Ethics in Practice: Security Investment Information. Case and Analysis–Week of 12 August
Check out the analysis to see how you did in analyzing this week’s case (12 August) and determining which CFA Institute Standard was involved.
Khatri plays on a local cricket team with a number of friends from University, including Patel, his brother-in-law and an attorney, and Ahuja, who owns a software company called ZeroPower (ZP). Patel does the legal work for ZP. Over the years, Khatri, Patel, and many other friends in their circle invest in Ahuja’s company. A large global IT company makes an offer to buy ZP at a substantial premium over the company’s current share price. Patel works with lawyers from the acquiring firm to assist in their due diligence.
One weekend, during a particularly intense period of negotiations, while Khatri, Patel, and Ahuja are playing in a cricket tournament, Patel speaks repeatedly with representatives of the acquiring firm on his cell phone between cricket matches. Khatri partially overhears Patel’s discussions. Although it is not explicit that an acquisition of ZP is being considered, Khatri hears Patel mention repeatedly the name of the acquiring firm. Khatri guesses that ZP is likely to be acquired by the firm because he sees Patel and Ahuja huddled in private conversation several times over the course of the weekend. On Monday Khatri calls his broker and increases his investment in ZP by 5,000 shares. One week later, ZP announces its acquisition by the large IT firm and its share price increases by 30%. Khatri’s actions are
- acceptable because Khatri’s investment was based on his own speculation.
- acceptable because Khatri is not an insider of ZP or the acquiring firm.
- acceptable because Khatri received the information in a public environment.
- acceptable because Khatri used the Mosaic Theory to make his decision to increase his investment in ZP stock.
- none of the above.
This case relates to material nonpublic information. CFA Institute Standard of Professional Conduct II(A): Material Nonpublic Information prohibits CFA Institute members from taking investment action based on material nonpublic information in their possession. The prohibition in this standard is not limited to only those who have information because they are “insiders” but applies to anyone who is in possession of material nonpublic information. In this case, Khatri comes into possession of material nonpublic information by overhearing confidential information from Patel’s phone calls and seeing Patel’s interactions with Ahuja that are prompted by those calls. Although the information about the acquisition of ZP was not explicitly stated, and some degree of deduction was required by Khatri, he knew or should have known that this information was confidential, nonpublic, and material. Patel should have been more careful to keep his phone conversations more private, but that does not allow Khatri to use material nonpublic information gleaned from eavesdropping on those conversations. Khatri’s actions are not an example of using the Mosaic Theory (investing based on cumulative nonmaterial or public information) because he uses of confidential, material information that is improperly obtained. Therefore, E is the best response.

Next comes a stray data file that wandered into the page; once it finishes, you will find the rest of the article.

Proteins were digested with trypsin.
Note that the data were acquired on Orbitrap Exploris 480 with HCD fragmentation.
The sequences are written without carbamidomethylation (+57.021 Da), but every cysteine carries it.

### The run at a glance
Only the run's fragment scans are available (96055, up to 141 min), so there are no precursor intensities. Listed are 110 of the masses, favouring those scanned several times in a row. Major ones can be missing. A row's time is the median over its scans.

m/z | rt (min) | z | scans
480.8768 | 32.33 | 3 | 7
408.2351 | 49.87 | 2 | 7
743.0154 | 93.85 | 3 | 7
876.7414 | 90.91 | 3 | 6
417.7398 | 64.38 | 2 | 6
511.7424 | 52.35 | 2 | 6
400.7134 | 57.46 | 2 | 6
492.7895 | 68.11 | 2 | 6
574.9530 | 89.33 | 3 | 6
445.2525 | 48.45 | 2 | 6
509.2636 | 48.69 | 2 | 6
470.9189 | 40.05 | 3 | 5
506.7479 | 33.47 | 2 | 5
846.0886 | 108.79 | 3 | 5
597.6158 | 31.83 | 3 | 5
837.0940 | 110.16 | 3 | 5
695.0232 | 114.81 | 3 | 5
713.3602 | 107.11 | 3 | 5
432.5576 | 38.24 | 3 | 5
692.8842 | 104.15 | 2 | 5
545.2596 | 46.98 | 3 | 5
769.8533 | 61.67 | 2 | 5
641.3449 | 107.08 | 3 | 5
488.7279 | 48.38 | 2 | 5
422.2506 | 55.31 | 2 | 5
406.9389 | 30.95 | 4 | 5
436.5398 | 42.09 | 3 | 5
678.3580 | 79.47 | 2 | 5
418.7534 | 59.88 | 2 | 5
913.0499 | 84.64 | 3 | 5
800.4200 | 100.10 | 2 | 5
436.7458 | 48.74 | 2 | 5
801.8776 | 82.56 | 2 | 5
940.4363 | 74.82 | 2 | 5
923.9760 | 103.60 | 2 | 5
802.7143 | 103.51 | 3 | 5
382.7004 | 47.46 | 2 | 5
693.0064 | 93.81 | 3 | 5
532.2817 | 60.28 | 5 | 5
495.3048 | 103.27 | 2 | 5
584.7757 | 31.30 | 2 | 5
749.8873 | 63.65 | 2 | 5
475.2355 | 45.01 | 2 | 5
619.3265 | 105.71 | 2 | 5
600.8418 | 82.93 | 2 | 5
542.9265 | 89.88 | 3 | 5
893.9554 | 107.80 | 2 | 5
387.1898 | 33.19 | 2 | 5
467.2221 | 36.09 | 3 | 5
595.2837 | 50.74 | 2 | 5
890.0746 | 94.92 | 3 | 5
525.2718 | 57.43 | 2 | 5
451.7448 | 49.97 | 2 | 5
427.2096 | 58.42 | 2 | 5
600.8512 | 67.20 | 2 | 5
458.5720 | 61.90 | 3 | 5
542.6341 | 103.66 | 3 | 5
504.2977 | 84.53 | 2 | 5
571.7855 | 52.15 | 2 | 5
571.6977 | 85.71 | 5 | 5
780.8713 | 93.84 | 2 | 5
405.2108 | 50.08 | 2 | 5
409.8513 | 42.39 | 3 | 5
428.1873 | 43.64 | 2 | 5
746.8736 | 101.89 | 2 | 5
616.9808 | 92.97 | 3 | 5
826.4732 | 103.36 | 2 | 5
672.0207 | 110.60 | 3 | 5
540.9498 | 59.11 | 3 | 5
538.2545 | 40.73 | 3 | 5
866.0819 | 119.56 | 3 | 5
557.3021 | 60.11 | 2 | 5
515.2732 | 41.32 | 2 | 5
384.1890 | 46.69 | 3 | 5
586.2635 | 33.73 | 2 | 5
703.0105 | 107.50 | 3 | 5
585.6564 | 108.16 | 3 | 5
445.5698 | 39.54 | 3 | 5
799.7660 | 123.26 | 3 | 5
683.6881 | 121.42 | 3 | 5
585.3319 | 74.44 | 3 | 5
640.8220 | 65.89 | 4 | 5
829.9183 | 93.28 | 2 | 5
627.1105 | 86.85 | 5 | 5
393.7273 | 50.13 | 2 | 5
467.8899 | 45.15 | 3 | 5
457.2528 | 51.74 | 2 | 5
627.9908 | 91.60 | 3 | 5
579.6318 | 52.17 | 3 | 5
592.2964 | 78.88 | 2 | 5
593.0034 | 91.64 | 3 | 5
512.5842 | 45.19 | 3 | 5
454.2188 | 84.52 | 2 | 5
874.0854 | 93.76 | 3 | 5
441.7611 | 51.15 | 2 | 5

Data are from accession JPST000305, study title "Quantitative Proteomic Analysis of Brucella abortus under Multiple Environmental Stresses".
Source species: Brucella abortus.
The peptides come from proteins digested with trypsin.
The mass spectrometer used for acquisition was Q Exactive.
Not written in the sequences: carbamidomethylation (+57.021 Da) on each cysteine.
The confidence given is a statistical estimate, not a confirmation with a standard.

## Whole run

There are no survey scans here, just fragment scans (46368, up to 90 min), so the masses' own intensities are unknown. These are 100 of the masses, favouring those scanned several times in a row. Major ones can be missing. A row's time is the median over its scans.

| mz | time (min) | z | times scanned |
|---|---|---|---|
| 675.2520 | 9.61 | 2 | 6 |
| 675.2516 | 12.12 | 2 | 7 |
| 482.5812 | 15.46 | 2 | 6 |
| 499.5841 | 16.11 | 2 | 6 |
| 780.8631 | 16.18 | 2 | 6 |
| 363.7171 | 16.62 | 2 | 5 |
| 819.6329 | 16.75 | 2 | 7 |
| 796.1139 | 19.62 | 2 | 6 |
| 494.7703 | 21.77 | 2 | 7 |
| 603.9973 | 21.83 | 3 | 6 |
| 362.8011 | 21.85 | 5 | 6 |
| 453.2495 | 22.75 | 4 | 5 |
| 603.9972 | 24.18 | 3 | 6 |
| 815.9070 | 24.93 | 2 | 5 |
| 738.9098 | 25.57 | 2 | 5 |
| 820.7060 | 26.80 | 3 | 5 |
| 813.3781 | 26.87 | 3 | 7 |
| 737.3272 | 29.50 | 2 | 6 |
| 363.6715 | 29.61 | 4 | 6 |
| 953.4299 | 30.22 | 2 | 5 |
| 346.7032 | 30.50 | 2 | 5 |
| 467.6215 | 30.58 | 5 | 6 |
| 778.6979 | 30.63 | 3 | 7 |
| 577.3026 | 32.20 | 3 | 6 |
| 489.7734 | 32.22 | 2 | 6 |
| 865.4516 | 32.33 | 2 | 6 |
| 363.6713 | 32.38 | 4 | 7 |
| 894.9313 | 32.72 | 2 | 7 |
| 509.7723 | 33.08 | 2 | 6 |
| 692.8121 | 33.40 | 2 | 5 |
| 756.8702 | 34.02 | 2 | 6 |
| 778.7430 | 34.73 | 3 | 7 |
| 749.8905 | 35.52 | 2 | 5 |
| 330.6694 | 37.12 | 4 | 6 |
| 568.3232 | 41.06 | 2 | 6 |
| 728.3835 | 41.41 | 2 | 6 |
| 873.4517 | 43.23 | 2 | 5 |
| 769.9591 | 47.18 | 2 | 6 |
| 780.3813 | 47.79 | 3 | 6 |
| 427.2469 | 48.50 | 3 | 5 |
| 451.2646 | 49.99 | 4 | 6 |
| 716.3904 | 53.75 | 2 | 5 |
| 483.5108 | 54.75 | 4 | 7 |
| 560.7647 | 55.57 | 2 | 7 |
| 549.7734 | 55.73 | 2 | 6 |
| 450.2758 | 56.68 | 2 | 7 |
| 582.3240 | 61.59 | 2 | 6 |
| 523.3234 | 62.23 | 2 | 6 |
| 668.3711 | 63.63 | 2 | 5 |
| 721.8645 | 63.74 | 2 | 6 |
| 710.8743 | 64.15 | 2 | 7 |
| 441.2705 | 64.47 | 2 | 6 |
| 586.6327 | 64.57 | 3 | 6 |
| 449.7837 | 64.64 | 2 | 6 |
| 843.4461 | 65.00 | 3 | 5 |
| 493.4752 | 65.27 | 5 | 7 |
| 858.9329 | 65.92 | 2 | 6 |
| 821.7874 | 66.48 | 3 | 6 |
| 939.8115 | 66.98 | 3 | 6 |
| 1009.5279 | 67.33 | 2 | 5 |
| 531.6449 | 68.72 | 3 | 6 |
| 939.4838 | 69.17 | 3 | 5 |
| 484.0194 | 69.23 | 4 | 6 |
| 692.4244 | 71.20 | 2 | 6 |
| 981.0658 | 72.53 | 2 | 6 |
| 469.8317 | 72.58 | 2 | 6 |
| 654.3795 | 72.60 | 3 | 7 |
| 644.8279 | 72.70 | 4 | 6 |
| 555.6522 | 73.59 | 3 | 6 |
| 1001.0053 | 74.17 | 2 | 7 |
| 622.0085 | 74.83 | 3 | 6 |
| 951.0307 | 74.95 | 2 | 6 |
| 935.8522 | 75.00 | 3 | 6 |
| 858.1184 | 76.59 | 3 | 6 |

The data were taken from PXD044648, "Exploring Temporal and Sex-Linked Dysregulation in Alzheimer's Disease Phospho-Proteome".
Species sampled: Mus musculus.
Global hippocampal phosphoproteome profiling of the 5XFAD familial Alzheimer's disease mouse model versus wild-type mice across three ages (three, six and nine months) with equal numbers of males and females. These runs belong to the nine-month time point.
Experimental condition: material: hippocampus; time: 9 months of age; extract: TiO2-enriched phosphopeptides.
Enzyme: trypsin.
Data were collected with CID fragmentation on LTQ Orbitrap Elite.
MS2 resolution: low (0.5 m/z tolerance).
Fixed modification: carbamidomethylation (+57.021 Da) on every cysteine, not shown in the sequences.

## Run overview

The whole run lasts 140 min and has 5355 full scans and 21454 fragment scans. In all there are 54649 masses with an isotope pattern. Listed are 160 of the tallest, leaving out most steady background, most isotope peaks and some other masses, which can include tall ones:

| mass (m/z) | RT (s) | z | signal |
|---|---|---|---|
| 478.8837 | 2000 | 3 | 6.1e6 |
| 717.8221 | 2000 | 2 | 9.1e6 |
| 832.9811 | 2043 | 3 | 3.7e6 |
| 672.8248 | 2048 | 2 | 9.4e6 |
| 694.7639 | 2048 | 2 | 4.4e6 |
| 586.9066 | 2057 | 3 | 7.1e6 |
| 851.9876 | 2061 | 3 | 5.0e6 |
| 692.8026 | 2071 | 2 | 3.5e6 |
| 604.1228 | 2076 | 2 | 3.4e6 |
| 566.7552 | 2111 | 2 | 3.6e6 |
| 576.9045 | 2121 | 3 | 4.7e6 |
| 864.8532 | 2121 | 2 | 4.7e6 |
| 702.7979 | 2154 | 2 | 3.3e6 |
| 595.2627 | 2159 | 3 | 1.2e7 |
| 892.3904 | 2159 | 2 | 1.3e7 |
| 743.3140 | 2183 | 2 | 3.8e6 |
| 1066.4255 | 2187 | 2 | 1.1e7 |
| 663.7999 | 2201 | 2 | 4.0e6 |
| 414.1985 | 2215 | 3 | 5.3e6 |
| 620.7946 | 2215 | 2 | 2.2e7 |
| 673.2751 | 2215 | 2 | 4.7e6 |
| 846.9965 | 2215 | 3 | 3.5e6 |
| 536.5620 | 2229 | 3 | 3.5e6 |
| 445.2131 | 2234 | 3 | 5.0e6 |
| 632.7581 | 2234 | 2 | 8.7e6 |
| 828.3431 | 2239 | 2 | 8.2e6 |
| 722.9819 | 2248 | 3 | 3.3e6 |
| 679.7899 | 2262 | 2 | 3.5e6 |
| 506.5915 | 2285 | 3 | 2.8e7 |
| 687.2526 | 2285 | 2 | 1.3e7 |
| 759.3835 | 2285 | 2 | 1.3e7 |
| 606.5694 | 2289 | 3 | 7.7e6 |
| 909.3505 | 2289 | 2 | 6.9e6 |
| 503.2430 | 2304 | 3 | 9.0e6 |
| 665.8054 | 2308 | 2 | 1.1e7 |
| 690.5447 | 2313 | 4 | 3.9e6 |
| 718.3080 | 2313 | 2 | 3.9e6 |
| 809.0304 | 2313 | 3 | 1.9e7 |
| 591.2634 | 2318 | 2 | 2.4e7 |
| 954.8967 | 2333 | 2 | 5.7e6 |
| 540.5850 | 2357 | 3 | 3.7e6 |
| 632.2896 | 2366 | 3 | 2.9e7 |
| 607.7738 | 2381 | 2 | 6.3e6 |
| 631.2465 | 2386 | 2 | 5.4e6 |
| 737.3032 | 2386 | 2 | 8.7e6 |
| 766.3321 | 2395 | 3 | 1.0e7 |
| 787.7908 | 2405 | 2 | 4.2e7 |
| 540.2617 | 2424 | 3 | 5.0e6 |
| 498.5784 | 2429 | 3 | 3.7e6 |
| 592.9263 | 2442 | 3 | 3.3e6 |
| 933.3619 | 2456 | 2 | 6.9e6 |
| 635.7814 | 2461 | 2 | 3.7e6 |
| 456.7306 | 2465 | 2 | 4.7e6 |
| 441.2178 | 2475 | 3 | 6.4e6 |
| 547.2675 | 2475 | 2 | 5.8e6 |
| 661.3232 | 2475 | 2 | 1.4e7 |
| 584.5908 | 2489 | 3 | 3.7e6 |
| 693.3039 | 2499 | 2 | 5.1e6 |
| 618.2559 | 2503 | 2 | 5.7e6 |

This case is based on a July 2019 US SEC Enforcement Action.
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More About the Ethics in Practice Series
Just as you need to practice to become proficient at playing a musical instrument, public speaking, or playing a sport, practicing assessing and analyzing situations and making ethical decisions develops your ethical decision-making skills. The Ethics in Practice series gives you an opportunity to “exercise” your ethical decision-making skills. Each week, we post a short vignette, drawn from real-world circumstances, regulatory cases, and CFA Institute Professional Conduct investigations, along with possible responses/actions. We then encourage you to assess the case using the CFA Institute Ethical Decision-Making Framework and through the lens of the CFA Institute Code of Ethics and Standards of Professional Conduct. Then join the conversation and let us know which of the choices you believe is the right one and explain why. Later in the week, we will post an analysis of the case and you can see how your response compares.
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